A television channel owned by Italy’s conference of bishops and endorsed by the Pope is to broadcast BBC shows for the first time. Among the nine period dramas it has chosen to show are the BBC’s 1995 Pride and Prejudice adaptation, which considering the fact that it has that wet shirt scene in it, which has left women weak at the knees for years, it might not be quite the safe and genteel choice they think it is.
Usually TV2000, the name of the Roman Catholic station which is also known as “the Italian Church’s TV”, shows in a typical day’s schedule broadcasts of Holy Mass and the Holy Rosary from Lourdes, with occasional showings of Doris Day films.
Other programmes the channel has signed up for are adaptations of Jane Eyre, Great Expectations, Elizabeth Gaskell’s North and South, The Paradise, and Gerald Durrell’s My Family and Other Animals.
They’ve also asked for the 2008 version of Sense and Sensibility. However this adaptation was criticised after its original airing by the Jane Austen Society for “sexing up the story” by opening with a scene in which John Willoughby seduces a 15-year-old girl. Hopefully this won’t take away the bishops’ seal of approval from Jane Austen adaptations, which was also given to (through their purchase of) a 2009 version of Emma, starring Romola Garai, and a BBC feature film, Miss Austen Regrets, which charts the author’s later years.
Winning Illustrator Chosen
Darya Shnykina has been selected as the winner of The Folio Society’s 2017 competition to see who will illustrate The Folio Society edition of Mansfield Park. Darya, who is a student of the Moscow State University of Printing Arts, was one of 23 illustrators who were selected for the longlist of finalists. This year the entrants were asked to submit three illustrations and a binding design for Mansfield Park by Jane Austen. The new edition, featuring illustrations by the winner, will be published by The Folio Society in October 2017.
Darya was presented with the prestigious commission, worth £5,000, by eminent historian Lucy Worsley during a ceremony at House of Illustration on Thursday 23 February. The rest of the shortlist, who each receive a £500 prize, are; Natasa Ilincic (Italy), Katie Ponder (UK), Meizhen Xu (Germany), Alexandru Savescu (Romania) and Pedro Silmon (UK). The winner of the first ever Visitors’ Choice Award, which saw over 1,500 people voting, was Katie Ponder.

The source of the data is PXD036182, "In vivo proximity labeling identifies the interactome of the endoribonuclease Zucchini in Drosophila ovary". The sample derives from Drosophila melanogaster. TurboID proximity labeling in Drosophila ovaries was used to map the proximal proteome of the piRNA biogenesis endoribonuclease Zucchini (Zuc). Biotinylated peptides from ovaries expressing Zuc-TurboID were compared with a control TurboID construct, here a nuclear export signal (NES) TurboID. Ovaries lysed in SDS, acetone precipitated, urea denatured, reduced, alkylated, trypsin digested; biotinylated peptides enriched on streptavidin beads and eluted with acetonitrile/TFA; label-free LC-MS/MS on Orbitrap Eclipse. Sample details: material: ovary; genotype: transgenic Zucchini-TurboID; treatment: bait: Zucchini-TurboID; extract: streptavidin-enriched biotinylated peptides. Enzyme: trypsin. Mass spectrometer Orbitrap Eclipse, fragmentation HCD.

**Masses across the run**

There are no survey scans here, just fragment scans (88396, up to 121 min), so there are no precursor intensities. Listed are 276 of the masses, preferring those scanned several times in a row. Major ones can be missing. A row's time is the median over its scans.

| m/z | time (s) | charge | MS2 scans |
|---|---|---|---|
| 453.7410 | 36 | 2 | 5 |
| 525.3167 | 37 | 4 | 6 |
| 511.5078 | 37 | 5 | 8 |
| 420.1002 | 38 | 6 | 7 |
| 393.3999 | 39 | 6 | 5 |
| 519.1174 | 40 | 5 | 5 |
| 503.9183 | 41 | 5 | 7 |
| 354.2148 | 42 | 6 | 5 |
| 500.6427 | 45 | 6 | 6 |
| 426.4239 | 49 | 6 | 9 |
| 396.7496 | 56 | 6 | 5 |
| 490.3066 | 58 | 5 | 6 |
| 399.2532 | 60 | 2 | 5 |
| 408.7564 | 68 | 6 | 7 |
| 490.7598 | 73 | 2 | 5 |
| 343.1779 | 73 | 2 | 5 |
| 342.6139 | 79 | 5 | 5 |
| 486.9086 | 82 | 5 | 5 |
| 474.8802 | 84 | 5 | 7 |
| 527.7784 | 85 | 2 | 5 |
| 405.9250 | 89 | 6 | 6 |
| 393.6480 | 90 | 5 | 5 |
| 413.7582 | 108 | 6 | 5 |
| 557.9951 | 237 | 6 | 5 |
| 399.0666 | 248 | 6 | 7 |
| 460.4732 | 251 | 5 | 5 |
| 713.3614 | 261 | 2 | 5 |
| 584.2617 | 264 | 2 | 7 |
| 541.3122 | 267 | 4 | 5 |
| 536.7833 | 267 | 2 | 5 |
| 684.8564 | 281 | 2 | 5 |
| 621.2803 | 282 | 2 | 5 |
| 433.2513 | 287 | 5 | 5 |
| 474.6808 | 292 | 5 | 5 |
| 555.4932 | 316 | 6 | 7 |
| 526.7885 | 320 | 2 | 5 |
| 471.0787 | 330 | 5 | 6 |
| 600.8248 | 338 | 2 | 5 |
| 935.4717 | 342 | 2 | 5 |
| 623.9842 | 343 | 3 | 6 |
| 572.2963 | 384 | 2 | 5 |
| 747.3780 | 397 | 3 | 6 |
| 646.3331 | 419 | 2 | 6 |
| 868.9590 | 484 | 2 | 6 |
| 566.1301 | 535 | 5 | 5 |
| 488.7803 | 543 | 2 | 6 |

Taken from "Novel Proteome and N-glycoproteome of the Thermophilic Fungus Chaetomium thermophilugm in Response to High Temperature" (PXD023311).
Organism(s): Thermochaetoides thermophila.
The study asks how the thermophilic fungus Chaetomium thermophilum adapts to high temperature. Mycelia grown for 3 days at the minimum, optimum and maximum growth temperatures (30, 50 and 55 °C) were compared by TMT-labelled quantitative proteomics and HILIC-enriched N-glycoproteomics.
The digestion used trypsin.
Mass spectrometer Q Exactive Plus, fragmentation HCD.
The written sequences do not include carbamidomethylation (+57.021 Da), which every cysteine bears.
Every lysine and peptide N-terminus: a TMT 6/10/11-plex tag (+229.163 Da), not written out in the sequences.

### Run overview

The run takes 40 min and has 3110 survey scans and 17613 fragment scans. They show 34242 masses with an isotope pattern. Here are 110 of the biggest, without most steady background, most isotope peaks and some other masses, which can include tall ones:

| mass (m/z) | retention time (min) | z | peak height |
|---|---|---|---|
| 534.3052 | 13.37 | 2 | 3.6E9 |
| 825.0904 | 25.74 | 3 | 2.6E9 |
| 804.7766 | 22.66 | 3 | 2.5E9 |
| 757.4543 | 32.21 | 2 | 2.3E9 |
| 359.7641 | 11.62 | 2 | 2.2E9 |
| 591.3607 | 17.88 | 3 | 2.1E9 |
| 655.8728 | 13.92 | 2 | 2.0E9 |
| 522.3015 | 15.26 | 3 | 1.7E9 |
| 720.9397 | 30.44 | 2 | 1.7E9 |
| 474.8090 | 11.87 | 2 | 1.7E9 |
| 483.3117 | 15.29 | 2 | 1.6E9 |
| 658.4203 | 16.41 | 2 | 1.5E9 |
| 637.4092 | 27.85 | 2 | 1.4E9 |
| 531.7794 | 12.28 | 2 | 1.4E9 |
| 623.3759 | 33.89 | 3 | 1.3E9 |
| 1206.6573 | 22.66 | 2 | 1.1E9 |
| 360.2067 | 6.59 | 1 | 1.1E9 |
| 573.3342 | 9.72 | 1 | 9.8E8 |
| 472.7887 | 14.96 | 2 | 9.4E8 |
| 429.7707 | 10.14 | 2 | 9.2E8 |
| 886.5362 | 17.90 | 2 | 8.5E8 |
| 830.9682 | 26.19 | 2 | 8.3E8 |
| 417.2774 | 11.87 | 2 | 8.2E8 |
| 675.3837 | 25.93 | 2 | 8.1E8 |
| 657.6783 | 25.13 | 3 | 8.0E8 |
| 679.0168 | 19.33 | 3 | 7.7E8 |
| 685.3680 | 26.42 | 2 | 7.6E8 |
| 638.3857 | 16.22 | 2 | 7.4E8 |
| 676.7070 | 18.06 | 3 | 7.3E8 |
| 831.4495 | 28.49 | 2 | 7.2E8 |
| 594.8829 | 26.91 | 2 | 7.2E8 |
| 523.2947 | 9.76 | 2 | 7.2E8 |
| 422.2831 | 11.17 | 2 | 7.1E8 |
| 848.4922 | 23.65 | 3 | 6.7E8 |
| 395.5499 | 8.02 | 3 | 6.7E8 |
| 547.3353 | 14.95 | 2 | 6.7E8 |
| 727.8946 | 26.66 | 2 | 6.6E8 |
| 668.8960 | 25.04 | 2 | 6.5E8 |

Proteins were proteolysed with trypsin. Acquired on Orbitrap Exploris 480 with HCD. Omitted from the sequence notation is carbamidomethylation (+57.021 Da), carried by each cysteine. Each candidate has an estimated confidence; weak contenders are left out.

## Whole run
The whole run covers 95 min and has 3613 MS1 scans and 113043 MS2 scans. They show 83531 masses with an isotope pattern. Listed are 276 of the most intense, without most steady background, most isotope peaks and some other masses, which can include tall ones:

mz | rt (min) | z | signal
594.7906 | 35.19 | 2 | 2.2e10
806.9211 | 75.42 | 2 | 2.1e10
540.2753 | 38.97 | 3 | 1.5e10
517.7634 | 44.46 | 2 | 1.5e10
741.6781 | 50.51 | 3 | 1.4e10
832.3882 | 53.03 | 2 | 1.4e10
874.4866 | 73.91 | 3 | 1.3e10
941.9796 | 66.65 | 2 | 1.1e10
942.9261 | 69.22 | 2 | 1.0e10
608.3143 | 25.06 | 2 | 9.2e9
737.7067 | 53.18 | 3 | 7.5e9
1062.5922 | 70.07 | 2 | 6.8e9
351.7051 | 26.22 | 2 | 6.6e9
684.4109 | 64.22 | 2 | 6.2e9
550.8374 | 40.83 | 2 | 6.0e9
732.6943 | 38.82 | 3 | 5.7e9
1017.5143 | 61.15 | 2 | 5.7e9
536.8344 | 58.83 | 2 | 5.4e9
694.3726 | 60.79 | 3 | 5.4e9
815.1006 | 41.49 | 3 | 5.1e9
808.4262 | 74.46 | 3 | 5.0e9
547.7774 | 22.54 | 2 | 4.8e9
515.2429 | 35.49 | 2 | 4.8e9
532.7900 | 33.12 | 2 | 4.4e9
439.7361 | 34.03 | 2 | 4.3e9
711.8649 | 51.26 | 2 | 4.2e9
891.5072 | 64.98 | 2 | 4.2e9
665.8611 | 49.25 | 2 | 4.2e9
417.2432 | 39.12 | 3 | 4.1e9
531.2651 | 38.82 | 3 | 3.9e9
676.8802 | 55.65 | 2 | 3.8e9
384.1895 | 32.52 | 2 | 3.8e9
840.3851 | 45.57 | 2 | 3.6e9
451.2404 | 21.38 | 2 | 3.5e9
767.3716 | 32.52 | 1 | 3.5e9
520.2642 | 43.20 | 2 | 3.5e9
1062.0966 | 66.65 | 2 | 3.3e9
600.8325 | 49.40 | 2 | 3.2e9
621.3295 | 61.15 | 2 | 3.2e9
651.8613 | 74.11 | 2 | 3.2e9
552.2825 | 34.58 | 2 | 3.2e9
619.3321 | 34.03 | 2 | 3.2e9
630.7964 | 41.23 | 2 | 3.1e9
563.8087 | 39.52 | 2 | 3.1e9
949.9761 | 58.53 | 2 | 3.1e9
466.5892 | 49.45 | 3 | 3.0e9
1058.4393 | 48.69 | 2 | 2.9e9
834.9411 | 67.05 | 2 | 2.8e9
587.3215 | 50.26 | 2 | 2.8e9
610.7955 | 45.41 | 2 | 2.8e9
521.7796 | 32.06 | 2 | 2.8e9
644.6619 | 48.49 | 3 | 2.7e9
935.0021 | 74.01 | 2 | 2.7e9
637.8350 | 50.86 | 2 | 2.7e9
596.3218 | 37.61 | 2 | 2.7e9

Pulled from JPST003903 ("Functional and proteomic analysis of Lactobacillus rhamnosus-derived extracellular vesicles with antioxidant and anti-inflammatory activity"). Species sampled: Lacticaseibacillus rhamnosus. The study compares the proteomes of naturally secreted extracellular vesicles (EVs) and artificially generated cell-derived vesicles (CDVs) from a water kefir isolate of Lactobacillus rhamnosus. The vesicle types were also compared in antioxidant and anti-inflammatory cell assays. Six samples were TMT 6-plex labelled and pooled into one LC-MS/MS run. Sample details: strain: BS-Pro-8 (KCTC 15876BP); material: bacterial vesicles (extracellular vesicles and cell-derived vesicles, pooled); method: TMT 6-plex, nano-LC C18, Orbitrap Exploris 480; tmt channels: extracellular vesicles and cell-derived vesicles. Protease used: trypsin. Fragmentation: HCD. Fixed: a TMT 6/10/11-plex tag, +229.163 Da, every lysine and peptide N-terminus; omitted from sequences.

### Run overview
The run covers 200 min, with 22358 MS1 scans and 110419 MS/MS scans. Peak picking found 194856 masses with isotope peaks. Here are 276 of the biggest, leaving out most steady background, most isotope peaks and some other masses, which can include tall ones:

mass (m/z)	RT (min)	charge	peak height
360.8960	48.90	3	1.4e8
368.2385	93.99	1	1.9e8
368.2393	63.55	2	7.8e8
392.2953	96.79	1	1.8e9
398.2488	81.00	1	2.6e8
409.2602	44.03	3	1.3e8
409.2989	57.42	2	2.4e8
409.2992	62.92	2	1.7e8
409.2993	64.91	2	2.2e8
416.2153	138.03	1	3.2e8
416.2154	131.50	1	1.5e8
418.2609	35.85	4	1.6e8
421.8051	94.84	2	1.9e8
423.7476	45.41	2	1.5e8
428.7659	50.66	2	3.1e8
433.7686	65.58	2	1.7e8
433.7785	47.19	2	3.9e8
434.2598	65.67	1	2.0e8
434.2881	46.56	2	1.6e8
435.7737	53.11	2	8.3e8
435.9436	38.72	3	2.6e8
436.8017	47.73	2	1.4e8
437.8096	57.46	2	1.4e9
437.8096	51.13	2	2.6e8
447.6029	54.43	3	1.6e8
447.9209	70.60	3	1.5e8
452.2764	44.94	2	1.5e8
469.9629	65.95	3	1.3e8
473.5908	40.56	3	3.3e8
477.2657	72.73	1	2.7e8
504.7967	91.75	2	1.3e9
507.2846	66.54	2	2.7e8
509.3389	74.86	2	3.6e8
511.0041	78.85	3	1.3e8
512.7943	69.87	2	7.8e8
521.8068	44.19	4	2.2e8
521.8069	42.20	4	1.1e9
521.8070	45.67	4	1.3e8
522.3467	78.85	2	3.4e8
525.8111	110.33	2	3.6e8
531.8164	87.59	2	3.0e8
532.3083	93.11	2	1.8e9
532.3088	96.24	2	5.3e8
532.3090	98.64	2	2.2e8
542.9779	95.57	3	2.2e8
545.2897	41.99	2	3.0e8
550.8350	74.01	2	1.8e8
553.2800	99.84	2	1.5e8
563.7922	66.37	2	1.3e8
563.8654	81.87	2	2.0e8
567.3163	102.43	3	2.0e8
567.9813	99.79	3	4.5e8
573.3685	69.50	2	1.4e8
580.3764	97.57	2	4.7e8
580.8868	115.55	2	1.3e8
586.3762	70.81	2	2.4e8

Darya did the perfect cover: fitting in beautifully with the rest of the series, charming to look at, clever with the layering, and bold. But we were equally charmed by her illustrations for inside which managed to suggest character and some of the powerful feelings in the novel, like anger and disappointment.
Turning First Lines Into Constellations
Data artist Nick Rougeux has launched a new project called Literary Constellations, in which he presents the first lines of famous novels in what appear to be star charts. The idea originally wasn’t to make them look specifically like constellations however, it was an exploration of how to present data in beautiful, clever ways, but by connecting the words using his special formula, the result was a circular map which resembled a star chart, so he went with the idea. He’s also gone on to apply the formula to short stories and entire first chapters of books.
So what is the formula?
Rougeux’s sentence diagrams are organized by their grammatical structure. He connects the words in each sentence with lines, the length and direction of which are based on the length of the words and their parts of speech, respectively.
Here’s the explanation from Wired.com:
First, Rougeux mapped each part of speech to a point on a compass. A line that connects to an adjective, for example, points due north, while one that extends toward a prepositions does so in a southwesterly direction. Then he classified words from the opening lines of classic novels. Jane Austen opened Pride and Prejudice with a 23-word sentence comprised of a pronoun (It), verb (is), a (article), noun (truth), adverb (universally), verb (acknowledged), and so on. Next, he plotted the words in order, according to his system. The lines extending from “It” and “is” are of equal length and much shorter than the line extending from the word “universally”. But they point in different directions, because the words toward which they extend are different parts of speech (a verb and an article, respectively). When he connected all the dots, he got something that looks like this: